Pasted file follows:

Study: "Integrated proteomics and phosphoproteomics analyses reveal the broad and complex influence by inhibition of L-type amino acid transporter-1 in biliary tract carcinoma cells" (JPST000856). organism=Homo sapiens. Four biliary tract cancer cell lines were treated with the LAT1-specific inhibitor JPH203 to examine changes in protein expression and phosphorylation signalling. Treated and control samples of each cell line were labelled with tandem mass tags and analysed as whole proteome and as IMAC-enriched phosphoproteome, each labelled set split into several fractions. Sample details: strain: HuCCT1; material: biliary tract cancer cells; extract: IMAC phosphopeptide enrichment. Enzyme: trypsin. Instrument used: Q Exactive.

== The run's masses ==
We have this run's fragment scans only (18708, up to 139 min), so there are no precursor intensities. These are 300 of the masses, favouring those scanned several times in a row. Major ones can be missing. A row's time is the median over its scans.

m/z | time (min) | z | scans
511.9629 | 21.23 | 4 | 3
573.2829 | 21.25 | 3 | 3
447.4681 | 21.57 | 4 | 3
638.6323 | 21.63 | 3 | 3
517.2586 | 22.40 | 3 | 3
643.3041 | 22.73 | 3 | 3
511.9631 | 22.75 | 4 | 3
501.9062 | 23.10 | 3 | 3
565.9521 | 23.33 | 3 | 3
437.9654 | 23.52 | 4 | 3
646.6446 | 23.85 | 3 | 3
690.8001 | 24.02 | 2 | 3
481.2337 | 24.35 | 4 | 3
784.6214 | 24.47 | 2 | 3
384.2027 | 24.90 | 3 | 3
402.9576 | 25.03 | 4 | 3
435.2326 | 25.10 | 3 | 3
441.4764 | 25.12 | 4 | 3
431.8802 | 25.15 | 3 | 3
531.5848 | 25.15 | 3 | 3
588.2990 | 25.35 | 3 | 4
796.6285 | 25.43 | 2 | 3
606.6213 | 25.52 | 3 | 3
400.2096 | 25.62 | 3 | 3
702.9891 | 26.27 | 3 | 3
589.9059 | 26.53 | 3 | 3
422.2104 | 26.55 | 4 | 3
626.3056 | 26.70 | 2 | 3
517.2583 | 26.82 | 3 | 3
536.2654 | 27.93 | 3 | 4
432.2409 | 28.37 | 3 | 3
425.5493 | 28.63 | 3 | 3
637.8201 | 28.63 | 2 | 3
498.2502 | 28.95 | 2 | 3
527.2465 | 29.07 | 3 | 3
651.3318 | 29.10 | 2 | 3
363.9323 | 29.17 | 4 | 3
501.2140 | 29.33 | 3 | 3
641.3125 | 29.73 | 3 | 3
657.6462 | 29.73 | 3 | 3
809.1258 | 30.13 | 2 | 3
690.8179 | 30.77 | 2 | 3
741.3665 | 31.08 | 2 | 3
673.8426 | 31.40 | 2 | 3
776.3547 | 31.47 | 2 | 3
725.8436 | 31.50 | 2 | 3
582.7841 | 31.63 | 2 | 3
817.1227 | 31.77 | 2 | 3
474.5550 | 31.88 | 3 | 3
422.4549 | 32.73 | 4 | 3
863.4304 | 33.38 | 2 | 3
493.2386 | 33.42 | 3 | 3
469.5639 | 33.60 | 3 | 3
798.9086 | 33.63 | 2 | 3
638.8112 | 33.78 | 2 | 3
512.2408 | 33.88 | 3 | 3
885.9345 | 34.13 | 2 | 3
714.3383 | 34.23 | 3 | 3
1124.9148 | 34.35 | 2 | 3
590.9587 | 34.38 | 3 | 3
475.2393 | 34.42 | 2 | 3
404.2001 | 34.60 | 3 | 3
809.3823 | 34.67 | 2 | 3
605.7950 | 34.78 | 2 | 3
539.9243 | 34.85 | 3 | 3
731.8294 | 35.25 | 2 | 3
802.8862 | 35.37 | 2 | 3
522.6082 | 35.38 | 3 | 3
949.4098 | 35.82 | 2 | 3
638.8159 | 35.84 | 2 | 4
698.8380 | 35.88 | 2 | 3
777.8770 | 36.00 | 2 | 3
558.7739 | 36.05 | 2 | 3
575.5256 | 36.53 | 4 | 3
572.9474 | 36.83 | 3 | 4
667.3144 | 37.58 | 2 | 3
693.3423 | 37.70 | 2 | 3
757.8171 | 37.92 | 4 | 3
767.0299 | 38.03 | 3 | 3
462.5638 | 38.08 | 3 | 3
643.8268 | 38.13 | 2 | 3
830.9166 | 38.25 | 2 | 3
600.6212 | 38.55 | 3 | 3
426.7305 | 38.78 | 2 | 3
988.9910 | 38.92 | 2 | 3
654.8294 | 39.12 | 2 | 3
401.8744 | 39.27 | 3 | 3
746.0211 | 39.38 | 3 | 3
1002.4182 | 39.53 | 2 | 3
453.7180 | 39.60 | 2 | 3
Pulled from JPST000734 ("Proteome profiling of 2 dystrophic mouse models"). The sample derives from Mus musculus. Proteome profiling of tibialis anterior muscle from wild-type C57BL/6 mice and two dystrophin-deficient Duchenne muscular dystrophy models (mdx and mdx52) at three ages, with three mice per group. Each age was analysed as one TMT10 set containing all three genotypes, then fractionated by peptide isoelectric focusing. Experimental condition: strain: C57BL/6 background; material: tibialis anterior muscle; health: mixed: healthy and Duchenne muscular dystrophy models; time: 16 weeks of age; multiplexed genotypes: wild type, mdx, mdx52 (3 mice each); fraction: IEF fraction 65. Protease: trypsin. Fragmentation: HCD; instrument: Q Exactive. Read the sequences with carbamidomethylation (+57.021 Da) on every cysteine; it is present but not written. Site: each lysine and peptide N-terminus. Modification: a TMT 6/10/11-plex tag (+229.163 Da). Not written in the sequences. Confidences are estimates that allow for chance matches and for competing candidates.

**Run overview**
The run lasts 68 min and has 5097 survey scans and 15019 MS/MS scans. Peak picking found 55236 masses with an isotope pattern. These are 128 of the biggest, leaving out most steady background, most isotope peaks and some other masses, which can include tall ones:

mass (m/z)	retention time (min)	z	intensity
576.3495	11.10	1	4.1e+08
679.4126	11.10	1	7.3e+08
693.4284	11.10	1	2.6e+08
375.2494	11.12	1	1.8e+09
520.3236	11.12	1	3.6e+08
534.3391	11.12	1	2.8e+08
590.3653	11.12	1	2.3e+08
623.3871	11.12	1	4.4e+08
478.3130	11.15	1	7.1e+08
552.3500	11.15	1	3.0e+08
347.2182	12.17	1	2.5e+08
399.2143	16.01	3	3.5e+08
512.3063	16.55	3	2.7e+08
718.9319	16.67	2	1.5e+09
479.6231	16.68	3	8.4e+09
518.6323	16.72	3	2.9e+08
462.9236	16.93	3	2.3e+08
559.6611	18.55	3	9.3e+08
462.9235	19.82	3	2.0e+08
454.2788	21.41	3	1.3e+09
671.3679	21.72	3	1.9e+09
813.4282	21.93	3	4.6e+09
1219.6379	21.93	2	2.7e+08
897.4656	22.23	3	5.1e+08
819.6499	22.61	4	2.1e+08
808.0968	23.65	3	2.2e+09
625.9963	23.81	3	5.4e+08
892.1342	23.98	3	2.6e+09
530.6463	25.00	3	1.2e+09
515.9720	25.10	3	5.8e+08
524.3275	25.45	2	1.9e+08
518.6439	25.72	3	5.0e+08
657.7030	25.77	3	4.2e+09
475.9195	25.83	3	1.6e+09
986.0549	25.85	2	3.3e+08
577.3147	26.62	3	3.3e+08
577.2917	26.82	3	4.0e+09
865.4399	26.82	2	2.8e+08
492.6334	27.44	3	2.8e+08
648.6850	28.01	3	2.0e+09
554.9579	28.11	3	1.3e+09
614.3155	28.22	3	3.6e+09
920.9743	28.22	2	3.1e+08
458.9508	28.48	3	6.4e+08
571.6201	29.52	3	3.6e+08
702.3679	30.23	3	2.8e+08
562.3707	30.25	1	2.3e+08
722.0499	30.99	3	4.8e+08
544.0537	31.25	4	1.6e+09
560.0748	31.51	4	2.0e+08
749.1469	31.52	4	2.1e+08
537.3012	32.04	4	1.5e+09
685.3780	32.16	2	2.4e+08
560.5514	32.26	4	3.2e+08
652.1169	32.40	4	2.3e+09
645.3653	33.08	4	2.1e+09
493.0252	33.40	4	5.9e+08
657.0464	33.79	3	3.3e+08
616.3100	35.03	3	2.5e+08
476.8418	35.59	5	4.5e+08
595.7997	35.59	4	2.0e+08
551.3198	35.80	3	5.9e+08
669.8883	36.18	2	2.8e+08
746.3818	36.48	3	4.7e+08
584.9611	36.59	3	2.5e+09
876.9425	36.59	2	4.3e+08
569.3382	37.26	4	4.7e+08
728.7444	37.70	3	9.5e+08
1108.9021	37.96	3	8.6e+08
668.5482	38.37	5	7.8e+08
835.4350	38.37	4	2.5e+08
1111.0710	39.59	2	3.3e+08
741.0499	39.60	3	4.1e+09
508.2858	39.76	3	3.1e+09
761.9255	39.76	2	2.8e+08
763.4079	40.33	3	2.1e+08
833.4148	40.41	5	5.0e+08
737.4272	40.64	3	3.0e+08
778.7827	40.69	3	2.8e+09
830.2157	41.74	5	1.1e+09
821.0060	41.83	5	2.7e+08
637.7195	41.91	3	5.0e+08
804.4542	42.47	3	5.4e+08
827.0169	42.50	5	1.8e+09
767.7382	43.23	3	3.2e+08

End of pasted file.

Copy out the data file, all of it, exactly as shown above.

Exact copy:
Study: "Integrated proteomics and phosphoproteomics analyses reveal the broad and complex influence by inhibition of L-type amino acid transporter-1 in biliary tract carcinoma cells" (JPST000856). organism=Homo sapiens. Four biliary tract cancer cell lines were treated with the LAT1-specific inhibitor JPH203 to examine changes in protein expression and phosphorylation signalling. Treated and control samples of each cell line were labelled with tandem mass tags and analysed as whole proteome and as IMAC-enriched phosphoproteome, each labelled set split into several fractions. Sample details: strain: HuCCT1; material: biliary tract cancer cells; extract: IMAC phosphopeptide enrichment. Enzyme: trypsin. Instrument used: Q Exactive.

== The run's masses ==
We have this run's fragment scans only (18708, up to 139 min), so there are no precursor intensities. These are 300 of the masses, favouring those scanned several times in a row. Major ones can be missing. A row's time is the median over its scans.

m/z | time (min) | z | scans
511.9629 | 21.23 | 4 | 3
573.2829 | 21.25 | 3 | 3
447.4681 | 21.57 | 4 | 3
638.6323 | 21.63 | 3 | 3
517.2586 | 22.40 | 3 | 3
643.3041 | 22.73 | 3 | 3
511.9631 | 22.75 | 4 | 3
501.9062 | 23.10 | 3 | 3
565.9521 | 23.33 | 3 | 3
437.9654 | 23.52 | 4 | 3
646.6446 | 23.85 | 3 | 3
690.8001 | 24.02 | 2 | 3
481.2337 | 24.35 | 4 | 3
784.6214 | 24.47 | 2 | 3
384.2027 | 24.90 | 3 | 3
402.9576 | 25.03 | 4 | 3
435.2326 | 25.10 | 3 | 3
441.4764 | 25.12 | 4 | 3
431.8802 | 25.15 | 3 | 3
531.5848 | 25.15 | 3 | 3
588.2990 | 25.35 | 3 | 4
796.6285 | 25.43 | 2 | 3
606.6213 | 25.52 | 3 | 3
400.2096 | 25.62 | 3 | 3
702.9891 | 26.27 | 3 | 3
589.9059 | 26.53 | 3 | 3
422.2104 | 26.55 | 4 | 3
626.3056 | 26.70 | 2 | 3
517.2583 | 26.82 | 3 | 3
536.2654 | 27.93 | 3 | 4
432.2409 | 28.37 | 3 | 3
425.5493 | 28.63 | 3 | 3
637.8201 | 28.63 | 2 | 3
498.2502 | 28.95 | 2 | 3
527.2465 | 29.07 | 3 | 3
651.3318 | 29.10 | 2 | 3
363.9323 | 29.17 | 4 | 3
501.2140 | 29.33 | 3 | 3
641.3125 | 29.73 | 3 | 3
657.6462 | 29.73 | 3 | 3
809.1258 | 30.13 | 2 | 3
690.8179 | 30.77 | 2 | 3
741.3665 | 31.08 | 2 | 3
673.8426 | 31.40 | 2 | 3
776.3547 | 31.47 | 2 | 3
725.8436 | 31.50 | 2 | 3
582.7841 | 31.63 | 2 | 3
817.1227 | 31.77 | 2 | 3
474.5550 | 31.88 | 3 | 3
422.4549 | 32.73 | 4 | 3
863.4304 | 33.38 | 2 | 3
493.2386 | 33.42 | 3 | 3
469.5639 | 33.60 | 3 | 3
798.9086 | 33.63 | 2 | 3
638.8112 | 33.78 | 2 | 3
512.2408 | 33.88 | 3 | 3
885.9345 | 34.13 | 2 | 3
714.3383 | 34.23 | 3 | 3
1124.9148 | 34.35 | 2 | 3
590.9587 | 34.38 | 3 | 3
475.2393 | 34.42 | 2 | 3
404.2001 | 34.60 | 3 | 3
809.3823 | 34.67 | 2 | 3
605.7950 | 34.78 | 2 | 3
539.9243 | 34.85 | 3 | 3
731.8294 | 35.25 | 2 | 3
802.8862 | 35.37 | 2 | 3
522.6082 | 35.38 | 3 | 3
949.4098 | 35.82 | 2 | 3
638.8159 | 35.84 | 2 | 4
698.8380 | 35.88 | 2 | 3
777.8770 | 36.00 | 2 | 3
558.7739 | 36.05 | 2 | 3
575.5256 | 36.53 | 4 | 3
572.9474 | 36.83 | 3 | 4
667.3144 | 37.58 | 2 | 3
693.3423 | 37.70 | 2 | 3
757.8171 | 37.92 | 4 | 3
767.0299 | 38.03 | 3 | 3
462.5638 | 38.08 | 3 | 3
643.8268 | 38.13 | 2 | 3
830.9166 | 38.25 | 2 | 3
600.6212 | 38.55 | 3 | 3
426.7305 | 38.78 | 2 | 3
988.9910 | 38.92 | 2 | 3
654.8294 | 39.12 | 2 | 3
401.8744 | 39.27 | 3 | 3
746.0211 | 39.38 | 3 | 3
1002.4182 | 39.53 | 2 | 3
453.7180 | 39.60 | 2 | 3
Pulled from JPST000734 ("Proteome profiling of 2 dystrophic mouse models"). The sample derives from Mus musculus. Proteome profiling of tibialis anterior muscle from wild-type C57BL/6 mice and two dystrophin-deficient Duchenne muscular dystrophy models (mdx and mdx52) at three ages, with three mice per group. Each age was analysed as one TMT10 set containing all three genotypes, then fractionated by peptide isoelectric focusing. Experimental condition: strain: C57BL/6 background; material: tibialis anterior muscle; health: mixed: healthy and Duchenne muscular dystrophy models; time: 16 weeks of age; multiplexed genotypes: wild type, mdx, mdx52 (3 mice each); fraction: IEF fraction 65. Protease: trypsin. Fragmentation: HCD; instrument: Q Exactive. Read the sequences with carbamidomethylation (+57.021 Da) on every cysteine; it is present but not written. Site: each lysine and peptide N-terminus. Modification: a TMT 6/10/11-plex tag (+229.163 Da). Not written in the sequences. Confidences are estimates that allow for chance matches and for competing candidates.

**Run overview**
The run lasts 68 min and has 5097 survey scans and 15019 MS/MS scans. Peak picking found 55236 masses with an isotope pattern. These are 128 of the biggest, leaving out most steady background, most isotope peaks and some other masses, which can include tall ones:

mass (m/z)	retention time (min)	z	intensity
576.3495	11.10	1	4.1e+08
679.4126	11.10	1	7.3e+08
693.4284	11.10	1	2.6e+08
375.2494	11.12	1	1.8e+09
520.3236	11.12	1	3.6e+08
534.3391	11.12	1	2.8e+08
590.3653	11.12	1	2.3e+08
623.3871	11.12	1	4.4e+08
478.3130	11.15	1	7.1e+08
552.3500	11.15	1	3.0e+08
347.2182	12.17	1	2.5e+08
399.2143	16.01	3	3.5e+08
512.3063	16.55	3	2.7e+08
718.9319	16.67	2	1.5e+09
479.6231	16.68	3	8.4e+09
518.6323	16.72	3	2.9e+08
462.9236	16.93	3	2.3e+08
559.6611	18.55	3	9.3e+08
462.9235	19.82	3	2.0e+08
454.2788	21.41	3	1.3e+09
671.3679	21.72	3	1.9e+09
813.4282	21.93	3	4.6e+09
1219.6379	21.93	2	2.7e+08
897.4656	22.23	3	5.1e+08
819.6499	22.61	4	2.1e+08
808.0968	23.65	3	2.2e+09
625.9963	23.81	3	5.4e+08
892.1342	23.98	3	2.6e+09
530.6463	25.00	3	1.2e+09
515.9720	25.10	3	5.8e+08
524.3275	25.45	2	1.9e+08
518.6439	25.72	3	5.0e+08
657.7030	25.77	3	4.2e+09
475.9195	25.83	3	1.6e+09
986.0549	25.85	2	3.3e+08
577.3147	26.62	3	3.3e+08
577.2917	26.82	3	4.0e+09
865.4399	26.82	2	2.8e+08
492.6334	27.44	3	2.8e+08
648.6850	28.01	3	2.0e+09
554.9579	28.11	3	1.3e+09
614.3155	28.22	3	3.6e+09
920.9743	28.22	2	3.1e+08
458.9508	28.48	3	6.4e+08
571.6201	29.52	3	3.6e+08
702.3679	30.23	3	2.8e+08
562.3707	30.25	1	2.3e+08
722.0499	30.99	3	4.8e+08
544.0537	31.25	4	1.6e+09
560.0748	31.51	4	2.0e+08
749.1469	31.52	4	2.1e+08
537.3012	32.04	4	1.5e+09
685.3780	32.16	2	2.4e+08
560.5514	32.26	4	3.2e+08
652.1169	32.40	4	2.3e+09
645.3653	33.08	4	2.1e+09
493.0252	33.40	4	5.9e+08
657.0464	33.79	3	3.3e+08
616.3100	35.03	3	2.5e+08
476.8418	35.59	5	4.5e+08
595.7997	35.59	4	2.0e+08
551.3198	35.80	3	5.9e+08
669.8883	36.18	2	2.8e+08
746.3818	36.48	3	4.7e+08
584.9611	36.59	3	2.5e+09
876.9425	36.59	2	4.3e+08
569.3382	37.26	4	4.7e+08
728.7444	37.70	3	9.5e+08
1108.9021	37.96	3	8.6e+08
668.5482	38.37	5	7.8e+08
835.4350	38.37	4	2.5e+08
1111.0710	39.59	2	3.3e+08
741.0499	39.60	3	4.1e+09
508.2858	39.76	3	3.1e+09
761.9255	39.76	2	2.8e+08
763.4079	40.33	3	2.1e+08
833.4148	40.41	5	5.0e+08
737.4272	40.64	3	3.0e+08
778.7827	40.69	3	2.8e+09
830.2157	41.74	5	1.1e+09
821.0060	41.83	5	2.7e+08
637.7195	41.91	3	5.0e+08
804.4542	42.47	3	5.4e+08
827.0169	42.50	5	1.8e+09
767.7382	43.23	3	3.2e+08